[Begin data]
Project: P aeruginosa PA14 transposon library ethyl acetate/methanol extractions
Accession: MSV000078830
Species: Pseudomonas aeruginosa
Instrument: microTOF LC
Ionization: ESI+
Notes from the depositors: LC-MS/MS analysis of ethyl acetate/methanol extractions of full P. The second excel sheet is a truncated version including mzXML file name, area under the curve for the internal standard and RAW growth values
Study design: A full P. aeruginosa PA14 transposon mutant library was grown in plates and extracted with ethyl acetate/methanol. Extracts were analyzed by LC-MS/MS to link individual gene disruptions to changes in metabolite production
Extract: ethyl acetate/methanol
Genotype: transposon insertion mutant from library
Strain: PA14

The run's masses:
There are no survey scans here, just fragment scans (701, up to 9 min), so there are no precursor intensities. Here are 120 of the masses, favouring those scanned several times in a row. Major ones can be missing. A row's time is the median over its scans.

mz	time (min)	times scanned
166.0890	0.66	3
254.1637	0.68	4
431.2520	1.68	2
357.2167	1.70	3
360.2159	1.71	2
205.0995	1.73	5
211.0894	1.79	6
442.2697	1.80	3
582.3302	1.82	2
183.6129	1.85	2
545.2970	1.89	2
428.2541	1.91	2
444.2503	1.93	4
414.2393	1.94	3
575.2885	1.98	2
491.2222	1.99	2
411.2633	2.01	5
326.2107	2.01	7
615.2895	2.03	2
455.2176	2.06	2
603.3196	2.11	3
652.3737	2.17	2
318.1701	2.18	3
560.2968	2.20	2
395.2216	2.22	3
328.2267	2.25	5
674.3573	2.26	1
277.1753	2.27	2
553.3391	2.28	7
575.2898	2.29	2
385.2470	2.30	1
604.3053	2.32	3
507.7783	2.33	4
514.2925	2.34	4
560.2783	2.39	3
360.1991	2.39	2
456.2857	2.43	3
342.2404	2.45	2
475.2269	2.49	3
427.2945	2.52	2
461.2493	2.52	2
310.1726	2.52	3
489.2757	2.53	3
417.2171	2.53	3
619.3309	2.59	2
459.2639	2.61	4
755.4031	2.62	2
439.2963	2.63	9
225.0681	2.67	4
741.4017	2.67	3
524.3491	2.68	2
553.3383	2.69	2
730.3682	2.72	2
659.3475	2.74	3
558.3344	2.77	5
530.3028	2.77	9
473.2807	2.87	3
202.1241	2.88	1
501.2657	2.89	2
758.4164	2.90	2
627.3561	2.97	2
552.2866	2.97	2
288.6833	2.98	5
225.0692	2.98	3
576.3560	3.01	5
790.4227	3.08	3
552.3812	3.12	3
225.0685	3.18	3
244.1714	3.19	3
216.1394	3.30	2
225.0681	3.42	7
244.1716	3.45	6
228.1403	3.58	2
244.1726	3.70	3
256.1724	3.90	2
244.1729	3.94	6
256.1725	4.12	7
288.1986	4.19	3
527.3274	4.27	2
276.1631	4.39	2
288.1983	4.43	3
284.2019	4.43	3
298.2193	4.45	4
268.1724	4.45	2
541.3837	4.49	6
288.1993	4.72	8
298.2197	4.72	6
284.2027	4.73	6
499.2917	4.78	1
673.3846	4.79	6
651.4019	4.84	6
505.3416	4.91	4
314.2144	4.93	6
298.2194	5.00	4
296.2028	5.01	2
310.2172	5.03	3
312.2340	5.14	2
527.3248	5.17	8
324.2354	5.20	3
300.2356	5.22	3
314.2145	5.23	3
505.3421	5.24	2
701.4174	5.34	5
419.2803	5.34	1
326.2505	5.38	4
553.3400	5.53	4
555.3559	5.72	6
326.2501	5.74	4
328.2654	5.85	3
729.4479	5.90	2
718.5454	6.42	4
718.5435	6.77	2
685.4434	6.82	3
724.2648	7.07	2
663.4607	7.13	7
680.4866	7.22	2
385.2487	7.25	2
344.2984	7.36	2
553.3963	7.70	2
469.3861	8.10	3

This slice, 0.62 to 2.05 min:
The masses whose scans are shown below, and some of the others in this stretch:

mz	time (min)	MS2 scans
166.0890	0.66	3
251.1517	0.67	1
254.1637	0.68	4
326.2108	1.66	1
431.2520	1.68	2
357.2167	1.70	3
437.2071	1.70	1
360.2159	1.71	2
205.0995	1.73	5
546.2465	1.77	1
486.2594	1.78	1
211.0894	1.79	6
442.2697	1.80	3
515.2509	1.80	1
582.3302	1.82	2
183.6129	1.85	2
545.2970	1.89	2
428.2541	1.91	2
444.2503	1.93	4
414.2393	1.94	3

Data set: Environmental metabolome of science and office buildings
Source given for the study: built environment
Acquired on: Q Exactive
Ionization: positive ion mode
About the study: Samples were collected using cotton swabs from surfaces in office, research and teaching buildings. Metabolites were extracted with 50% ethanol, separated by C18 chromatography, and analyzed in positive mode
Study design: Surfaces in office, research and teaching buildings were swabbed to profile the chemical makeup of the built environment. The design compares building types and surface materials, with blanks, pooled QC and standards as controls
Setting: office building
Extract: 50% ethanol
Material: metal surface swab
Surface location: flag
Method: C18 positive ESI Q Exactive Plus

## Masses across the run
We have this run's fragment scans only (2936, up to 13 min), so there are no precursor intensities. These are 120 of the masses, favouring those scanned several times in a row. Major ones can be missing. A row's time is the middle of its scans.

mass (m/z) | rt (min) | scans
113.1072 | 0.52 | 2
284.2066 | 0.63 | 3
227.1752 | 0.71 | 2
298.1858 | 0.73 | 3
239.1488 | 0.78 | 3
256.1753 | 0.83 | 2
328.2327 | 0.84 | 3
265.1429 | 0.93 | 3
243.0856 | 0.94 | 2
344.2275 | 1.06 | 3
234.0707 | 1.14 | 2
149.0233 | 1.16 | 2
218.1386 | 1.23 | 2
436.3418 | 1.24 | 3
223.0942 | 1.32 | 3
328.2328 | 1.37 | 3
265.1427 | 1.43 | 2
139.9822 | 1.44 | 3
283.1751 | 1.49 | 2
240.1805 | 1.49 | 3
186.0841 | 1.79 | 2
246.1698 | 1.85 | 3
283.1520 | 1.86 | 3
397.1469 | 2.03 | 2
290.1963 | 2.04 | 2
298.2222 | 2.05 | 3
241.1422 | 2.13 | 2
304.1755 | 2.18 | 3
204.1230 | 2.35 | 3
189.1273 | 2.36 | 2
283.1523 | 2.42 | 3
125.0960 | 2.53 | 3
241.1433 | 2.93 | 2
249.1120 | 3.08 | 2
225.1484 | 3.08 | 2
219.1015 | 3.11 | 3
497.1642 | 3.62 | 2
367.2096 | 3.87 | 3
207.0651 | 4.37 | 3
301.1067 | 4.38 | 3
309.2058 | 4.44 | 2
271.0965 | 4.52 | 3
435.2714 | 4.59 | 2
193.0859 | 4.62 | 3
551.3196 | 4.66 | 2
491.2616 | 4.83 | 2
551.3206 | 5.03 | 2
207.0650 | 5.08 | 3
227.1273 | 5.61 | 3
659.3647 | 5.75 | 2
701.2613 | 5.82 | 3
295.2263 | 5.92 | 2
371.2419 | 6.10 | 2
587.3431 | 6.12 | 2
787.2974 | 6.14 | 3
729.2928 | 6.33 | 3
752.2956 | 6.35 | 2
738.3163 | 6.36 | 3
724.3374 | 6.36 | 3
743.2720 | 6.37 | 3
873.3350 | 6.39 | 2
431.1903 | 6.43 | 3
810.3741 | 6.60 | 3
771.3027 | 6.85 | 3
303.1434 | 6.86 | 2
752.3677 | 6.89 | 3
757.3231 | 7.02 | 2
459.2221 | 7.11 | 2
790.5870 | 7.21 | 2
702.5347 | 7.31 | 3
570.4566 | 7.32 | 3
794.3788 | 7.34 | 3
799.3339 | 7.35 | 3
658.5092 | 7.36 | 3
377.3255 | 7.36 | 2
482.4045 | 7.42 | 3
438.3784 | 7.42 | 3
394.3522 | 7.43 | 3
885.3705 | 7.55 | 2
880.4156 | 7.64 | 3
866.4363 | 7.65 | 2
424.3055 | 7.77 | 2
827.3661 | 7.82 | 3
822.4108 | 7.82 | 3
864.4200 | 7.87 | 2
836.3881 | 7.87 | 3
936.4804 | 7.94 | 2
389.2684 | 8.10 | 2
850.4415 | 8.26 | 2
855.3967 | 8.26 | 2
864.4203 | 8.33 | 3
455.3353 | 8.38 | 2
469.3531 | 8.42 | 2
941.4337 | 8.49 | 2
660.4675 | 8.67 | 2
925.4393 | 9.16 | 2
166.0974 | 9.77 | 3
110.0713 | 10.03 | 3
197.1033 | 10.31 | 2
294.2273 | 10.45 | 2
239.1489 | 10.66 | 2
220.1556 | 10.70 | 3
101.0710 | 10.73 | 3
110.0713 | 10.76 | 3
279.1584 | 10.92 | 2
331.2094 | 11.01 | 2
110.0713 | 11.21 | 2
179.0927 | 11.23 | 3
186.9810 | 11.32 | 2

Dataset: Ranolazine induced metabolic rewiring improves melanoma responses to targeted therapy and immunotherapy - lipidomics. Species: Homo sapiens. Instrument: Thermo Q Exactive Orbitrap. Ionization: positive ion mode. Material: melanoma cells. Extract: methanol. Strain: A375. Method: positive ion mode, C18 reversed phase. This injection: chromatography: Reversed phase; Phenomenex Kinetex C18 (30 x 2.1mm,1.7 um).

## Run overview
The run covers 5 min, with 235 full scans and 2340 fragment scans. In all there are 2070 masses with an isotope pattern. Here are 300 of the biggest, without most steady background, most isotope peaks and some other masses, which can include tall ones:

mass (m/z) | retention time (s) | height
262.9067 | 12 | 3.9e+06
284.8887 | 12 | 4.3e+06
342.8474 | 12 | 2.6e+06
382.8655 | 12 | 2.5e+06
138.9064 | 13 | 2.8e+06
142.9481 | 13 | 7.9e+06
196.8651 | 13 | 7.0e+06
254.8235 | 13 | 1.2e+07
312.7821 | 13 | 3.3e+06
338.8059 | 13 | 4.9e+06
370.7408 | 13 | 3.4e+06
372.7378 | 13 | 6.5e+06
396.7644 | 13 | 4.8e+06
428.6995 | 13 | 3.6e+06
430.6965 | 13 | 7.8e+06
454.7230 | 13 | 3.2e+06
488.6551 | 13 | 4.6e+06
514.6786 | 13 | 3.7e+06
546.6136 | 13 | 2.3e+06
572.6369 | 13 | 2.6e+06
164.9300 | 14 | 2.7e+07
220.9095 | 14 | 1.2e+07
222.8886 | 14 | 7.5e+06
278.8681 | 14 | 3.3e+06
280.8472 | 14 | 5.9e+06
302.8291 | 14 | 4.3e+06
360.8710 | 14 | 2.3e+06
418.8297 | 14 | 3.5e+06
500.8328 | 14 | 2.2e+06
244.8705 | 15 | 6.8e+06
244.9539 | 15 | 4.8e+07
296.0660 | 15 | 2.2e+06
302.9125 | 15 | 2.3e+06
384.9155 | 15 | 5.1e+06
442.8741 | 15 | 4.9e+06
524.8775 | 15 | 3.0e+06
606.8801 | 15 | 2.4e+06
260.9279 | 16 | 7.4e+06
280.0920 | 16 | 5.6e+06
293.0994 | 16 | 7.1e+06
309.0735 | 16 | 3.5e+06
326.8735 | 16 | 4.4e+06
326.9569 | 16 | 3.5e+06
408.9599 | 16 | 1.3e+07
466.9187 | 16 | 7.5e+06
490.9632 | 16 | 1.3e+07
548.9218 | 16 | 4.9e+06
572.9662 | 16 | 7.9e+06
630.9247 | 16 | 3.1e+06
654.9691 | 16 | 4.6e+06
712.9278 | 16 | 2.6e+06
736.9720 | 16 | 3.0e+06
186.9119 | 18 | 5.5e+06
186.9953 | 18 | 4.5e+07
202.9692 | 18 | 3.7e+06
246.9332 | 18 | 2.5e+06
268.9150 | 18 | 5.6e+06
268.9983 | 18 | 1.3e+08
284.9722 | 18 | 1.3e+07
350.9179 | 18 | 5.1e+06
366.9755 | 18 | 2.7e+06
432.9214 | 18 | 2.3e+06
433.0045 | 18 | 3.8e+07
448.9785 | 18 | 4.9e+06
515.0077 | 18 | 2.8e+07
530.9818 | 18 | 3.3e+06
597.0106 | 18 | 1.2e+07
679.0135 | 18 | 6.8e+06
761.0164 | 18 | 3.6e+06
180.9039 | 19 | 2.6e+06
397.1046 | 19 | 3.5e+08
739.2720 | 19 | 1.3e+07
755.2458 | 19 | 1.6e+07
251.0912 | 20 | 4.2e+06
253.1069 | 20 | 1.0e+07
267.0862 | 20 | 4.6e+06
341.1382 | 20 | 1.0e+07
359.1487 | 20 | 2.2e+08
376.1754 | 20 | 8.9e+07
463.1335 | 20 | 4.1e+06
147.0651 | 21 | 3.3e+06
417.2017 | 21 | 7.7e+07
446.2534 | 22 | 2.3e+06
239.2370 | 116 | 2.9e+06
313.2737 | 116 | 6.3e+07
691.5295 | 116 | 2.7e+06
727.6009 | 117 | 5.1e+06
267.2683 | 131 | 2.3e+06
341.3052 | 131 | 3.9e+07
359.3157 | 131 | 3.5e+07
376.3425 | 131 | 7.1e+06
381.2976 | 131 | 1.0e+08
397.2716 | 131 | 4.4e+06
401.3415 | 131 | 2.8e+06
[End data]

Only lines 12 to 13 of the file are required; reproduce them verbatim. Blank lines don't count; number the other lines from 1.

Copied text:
There are no survey scans here, just fragment scans (701, up to 9 min), so there are no precursor intensities. Here are 120 of the masses, favouring those scanned several times in a row. Major ones can be missing. A row's time is the median over its scans.

mz	time (min)	times scanned